The reason both Toyota and Tesla would want competitors to use their technology is simple: without more production of these low-emission cars, there is little incentive to create the expensive infrastructure needed to make them mainstream. Electric cars need recharging stations; hydrogen cars need hydrogen gas filling stations. Without that infrastructure, it is unlikely that either electric or hydrogen cars would be able to compete with the massive gas-powered vehicle market.

For now, hydrogen and electric cars seem to be competing with each other for the title of “best environmentally-friendly vehicle.” Hydrogen cars, put simply, are run on hydrogen gas, a type of fuel touted by the U.S. Department of Energy as an “environmentally friendly fuel that has the potential to dramatically reduce our dependence on imported oil.” Electric cars, meanwhile, most often use electrical energy stored in batteries.

Both face their own unique challenges aside from a lack of refueling infrastructure. Electric vehicles can be expensive, and if the power charging the battery comes from a fossil fuel plant, some say that the lifecycle environmental and health damages of an electric vehicle can actually begreater than gasoline-powered cars. And hydrogen cars can have similar problems: As ClimateProgress’ Joe Romm has noted, truly “green” hydrogen is nearly nonexistent, and it would be more expensive to run one’s car on green hydrogen than gasoline.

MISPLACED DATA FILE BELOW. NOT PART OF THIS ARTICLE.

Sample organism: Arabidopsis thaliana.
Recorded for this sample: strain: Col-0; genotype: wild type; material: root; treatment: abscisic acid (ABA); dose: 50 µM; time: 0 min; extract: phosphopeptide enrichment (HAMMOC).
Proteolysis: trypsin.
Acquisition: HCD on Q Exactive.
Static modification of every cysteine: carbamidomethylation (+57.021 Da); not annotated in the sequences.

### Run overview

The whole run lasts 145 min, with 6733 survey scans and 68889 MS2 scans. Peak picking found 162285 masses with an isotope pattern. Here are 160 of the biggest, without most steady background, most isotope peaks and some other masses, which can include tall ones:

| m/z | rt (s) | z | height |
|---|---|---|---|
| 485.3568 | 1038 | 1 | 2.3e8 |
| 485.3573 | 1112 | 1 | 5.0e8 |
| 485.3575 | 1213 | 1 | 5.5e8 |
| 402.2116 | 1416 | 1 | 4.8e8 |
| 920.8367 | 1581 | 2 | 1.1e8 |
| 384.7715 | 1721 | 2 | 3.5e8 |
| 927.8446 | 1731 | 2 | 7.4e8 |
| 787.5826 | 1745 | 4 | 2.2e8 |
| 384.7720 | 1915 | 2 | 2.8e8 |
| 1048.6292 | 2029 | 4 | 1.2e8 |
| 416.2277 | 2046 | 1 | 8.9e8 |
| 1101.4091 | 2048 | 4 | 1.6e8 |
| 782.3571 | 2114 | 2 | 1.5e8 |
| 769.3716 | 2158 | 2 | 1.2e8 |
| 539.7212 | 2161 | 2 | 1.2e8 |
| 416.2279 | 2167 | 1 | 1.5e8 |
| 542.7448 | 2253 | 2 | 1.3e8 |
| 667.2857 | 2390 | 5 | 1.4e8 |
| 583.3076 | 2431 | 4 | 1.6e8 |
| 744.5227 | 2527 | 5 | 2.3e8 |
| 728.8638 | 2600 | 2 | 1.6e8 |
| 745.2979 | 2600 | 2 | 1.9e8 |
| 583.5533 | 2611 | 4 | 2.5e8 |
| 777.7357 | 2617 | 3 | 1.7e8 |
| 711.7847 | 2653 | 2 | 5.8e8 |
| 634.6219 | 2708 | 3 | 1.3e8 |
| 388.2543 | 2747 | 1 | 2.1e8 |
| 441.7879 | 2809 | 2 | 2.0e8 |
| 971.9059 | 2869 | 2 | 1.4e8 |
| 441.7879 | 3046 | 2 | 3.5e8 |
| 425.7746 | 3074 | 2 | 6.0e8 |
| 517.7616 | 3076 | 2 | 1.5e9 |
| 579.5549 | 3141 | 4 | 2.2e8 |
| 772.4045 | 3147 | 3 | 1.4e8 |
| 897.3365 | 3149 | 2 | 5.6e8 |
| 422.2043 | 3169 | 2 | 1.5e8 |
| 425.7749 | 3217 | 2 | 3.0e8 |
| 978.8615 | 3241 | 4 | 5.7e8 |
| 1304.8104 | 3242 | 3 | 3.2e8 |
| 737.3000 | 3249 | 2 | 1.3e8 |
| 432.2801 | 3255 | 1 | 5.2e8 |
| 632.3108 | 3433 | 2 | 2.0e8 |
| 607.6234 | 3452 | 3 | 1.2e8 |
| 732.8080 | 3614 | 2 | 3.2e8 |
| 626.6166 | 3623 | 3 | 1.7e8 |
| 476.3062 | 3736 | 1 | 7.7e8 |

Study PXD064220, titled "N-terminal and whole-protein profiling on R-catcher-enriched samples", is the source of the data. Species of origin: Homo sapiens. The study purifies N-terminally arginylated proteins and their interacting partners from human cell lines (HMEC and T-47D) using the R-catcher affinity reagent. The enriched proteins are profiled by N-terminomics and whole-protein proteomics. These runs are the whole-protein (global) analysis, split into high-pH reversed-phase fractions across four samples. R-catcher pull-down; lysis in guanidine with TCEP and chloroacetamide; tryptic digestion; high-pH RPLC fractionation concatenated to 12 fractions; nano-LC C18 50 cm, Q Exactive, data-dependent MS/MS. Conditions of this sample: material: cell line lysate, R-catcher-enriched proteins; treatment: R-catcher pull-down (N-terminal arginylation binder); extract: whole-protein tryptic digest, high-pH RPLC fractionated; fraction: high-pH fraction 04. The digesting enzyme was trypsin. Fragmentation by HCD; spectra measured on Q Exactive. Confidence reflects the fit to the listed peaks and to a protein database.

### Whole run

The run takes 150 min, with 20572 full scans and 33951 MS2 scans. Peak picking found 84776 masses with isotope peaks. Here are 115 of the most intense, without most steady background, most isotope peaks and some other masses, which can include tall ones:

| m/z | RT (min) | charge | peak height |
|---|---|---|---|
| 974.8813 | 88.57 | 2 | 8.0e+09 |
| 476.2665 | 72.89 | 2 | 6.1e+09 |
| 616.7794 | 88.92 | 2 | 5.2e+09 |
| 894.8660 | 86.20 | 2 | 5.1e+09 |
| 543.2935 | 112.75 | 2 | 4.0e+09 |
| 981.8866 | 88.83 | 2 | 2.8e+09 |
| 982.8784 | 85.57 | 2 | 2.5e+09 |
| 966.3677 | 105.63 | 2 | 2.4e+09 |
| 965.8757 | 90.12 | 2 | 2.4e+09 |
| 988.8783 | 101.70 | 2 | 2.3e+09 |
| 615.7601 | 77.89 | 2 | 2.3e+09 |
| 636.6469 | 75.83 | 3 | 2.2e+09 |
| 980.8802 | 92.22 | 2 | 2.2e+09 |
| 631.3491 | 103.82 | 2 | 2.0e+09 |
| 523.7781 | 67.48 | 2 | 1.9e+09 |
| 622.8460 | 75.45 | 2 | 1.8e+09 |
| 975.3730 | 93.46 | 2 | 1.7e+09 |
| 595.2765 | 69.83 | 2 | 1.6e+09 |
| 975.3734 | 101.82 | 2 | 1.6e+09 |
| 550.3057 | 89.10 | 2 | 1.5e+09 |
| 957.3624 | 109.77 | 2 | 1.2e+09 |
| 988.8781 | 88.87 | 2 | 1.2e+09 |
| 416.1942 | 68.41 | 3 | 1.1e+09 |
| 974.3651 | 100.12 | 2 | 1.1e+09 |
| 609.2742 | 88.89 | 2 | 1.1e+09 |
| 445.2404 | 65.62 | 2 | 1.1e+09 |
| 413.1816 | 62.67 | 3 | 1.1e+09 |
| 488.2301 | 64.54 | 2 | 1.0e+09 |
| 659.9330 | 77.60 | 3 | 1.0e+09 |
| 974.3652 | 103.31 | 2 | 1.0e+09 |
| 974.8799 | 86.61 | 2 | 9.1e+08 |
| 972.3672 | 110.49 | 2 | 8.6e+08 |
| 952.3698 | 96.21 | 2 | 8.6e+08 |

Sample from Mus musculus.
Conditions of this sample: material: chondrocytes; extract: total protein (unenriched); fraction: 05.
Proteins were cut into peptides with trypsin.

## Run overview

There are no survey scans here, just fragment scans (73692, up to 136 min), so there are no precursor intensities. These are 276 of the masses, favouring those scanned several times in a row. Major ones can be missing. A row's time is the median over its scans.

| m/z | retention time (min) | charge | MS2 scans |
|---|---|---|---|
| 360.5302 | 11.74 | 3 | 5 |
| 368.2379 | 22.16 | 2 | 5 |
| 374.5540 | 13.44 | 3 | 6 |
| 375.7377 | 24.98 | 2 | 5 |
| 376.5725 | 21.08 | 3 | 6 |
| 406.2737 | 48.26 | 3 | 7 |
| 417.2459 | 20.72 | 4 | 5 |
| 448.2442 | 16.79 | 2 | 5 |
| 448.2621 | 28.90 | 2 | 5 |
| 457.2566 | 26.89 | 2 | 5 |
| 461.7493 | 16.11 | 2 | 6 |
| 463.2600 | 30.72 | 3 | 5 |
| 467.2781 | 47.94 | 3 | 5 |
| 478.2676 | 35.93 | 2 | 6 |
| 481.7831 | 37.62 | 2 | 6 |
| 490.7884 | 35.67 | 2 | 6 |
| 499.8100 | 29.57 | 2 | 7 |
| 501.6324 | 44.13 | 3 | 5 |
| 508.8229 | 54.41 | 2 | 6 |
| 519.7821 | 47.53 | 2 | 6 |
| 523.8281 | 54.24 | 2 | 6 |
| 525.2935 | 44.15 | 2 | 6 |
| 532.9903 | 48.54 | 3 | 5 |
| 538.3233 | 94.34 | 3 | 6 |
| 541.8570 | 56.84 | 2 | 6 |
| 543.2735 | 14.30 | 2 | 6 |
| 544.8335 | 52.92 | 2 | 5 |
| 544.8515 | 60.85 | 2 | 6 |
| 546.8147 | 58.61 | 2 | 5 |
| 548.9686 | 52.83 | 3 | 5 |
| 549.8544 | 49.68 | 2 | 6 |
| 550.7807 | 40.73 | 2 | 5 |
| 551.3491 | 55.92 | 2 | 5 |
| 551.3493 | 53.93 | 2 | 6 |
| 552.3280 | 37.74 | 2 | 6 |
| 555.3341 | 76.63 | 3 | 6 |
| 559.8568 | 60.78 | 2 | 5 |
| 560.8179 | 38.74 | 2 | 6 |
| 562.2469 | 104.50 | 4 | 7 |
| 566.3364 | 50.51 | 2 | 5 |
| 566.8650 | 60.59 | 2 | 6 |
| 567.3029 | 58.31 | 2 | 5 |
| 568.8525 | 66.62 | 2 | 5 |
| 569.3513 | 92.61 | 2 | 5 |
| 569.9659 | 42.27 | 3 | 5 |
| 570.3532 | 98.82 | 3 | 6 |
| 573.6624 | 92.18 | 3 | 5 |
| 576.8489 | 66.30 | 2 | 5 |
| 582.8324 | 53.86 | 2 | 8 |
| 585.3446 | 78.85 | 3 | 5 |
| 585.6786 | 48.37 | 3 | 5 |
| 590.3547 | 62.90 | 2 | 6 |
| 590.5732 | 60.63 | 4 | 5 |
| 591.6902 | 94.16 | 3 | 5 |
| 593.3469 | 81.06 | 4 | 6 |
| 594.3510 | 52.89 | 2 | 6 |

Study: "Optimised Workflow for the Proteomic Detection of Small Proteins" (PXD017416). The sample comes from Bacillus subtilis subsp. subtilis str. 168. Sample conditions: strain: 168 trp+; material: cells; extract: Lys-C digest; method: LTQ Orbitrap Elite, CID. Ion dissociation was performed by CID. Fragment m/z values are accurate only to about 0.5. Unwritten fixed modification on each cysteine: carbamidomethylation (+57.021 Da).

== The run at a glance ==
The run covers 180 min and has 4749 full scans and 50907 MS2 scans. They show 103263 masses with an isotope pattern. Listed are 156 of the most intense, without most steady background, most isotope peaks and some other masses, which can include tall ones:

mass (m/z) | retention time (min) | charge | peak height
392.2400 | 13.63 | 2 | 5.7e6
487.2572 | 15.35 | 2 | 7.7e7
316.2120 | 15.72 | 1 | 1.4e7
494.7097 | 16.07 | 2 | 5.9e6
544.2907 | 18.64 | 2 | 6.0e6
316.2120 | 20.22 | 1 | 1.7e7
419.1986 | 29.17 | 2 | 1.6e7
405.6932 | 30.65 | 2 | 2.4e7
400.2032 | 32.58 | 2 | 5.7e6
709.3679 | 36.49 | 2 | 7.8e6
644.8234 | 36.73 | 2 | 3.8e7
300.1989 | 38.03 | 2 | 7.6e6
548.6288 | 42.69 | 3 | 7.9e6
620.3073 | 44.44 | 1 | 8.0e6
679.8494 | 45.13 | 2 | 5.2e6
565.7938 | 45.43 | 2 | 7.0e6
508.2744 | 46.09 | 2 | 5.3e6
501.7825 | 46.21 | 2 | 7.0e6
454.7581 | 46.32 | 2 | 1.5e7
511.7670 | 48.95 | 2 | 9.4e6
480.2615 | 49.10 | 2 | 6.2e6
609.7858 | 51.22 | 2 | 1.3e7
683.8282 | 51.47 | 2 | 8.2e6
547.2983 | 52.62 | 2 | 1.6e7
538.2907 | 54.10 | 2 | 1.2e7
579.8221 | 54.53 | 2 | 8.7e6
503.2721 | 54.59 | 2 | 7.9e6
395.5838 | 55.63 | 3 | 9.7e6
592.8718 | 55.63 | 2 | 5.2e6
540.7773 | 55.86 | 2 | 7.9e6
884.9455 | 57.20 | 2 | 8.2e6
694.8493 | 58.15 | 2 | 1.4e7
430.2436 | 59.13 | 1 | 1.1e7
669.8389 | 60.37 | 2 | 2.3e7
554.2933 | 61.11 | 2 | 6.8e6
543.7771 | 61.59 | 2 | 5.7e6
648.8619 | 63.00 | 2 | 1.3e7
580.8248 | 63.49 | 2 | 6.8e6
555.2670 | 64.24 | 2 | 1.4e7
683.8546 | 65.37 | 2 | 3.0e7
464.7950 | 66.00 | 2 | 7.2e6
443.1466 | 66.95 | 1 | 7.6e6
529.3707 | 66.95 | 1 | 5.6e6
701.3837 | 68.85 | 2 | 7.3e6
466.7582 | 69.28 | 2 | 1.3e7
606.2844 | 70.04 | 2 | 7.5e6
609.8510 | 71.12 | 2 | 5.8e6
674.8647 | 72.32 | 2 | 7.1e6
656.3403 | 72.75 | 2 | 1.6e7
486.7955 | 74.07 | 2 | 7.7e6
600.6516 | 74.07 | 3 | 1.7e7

As of now, transportation — the whole gambit of cars, trucks, trains, and planes — is the largest single source of air pollution in the country. Needless to say, air pollution can exacerbate respiratory conditions like asthma and bronchitis, and has been linked to cancer and cardiovascular disease. more


  1. Two thoughts: First, just to remind people, building the infrastructure needed to support electric and hydrogen-fueled vehicles is a big chunk of the $100 trillion price tag for seriously addressing climate change. This should largely be private investment basically replicating the present system of independently-owned gas stations and the distribution system that supports it. Second, a local government mandate for zero-emissions taxi fleets is a brilliant idea. The obvious problem is that there are no private investors right now interested in building even a local system of electric and hydrogen service stations. (Part of the larger problem of most investors being interested only in speculative equity, bond, and derivatives trading right now.) Local governments can spur what's needed by providing needed real estate for little or no money, including through seizure for what is called in USA "eminent domain", and favorable tax treatment. I would strongly advise that such incentives be given only in exchange for a large ownership share by the local government. There is thus no up front costs to the local government other than administrative costs, with the probability of a huge investment gain a decade or two down the road (ha ha). If the people at Toyota are as smart as they seem to be, they should find some way of funding the dissemination of these ideas.

    1. You are absolutely correct. This post is representative of the old me. I forget we have $100 trillion to spend—AND a couple of centuries of USA private-public arrangements to emulate. I was just suggesting that it would be easier to pick hydrogen as the "winner" if there were a couple of hundred thousand vehicles on the road demonstrating that this works.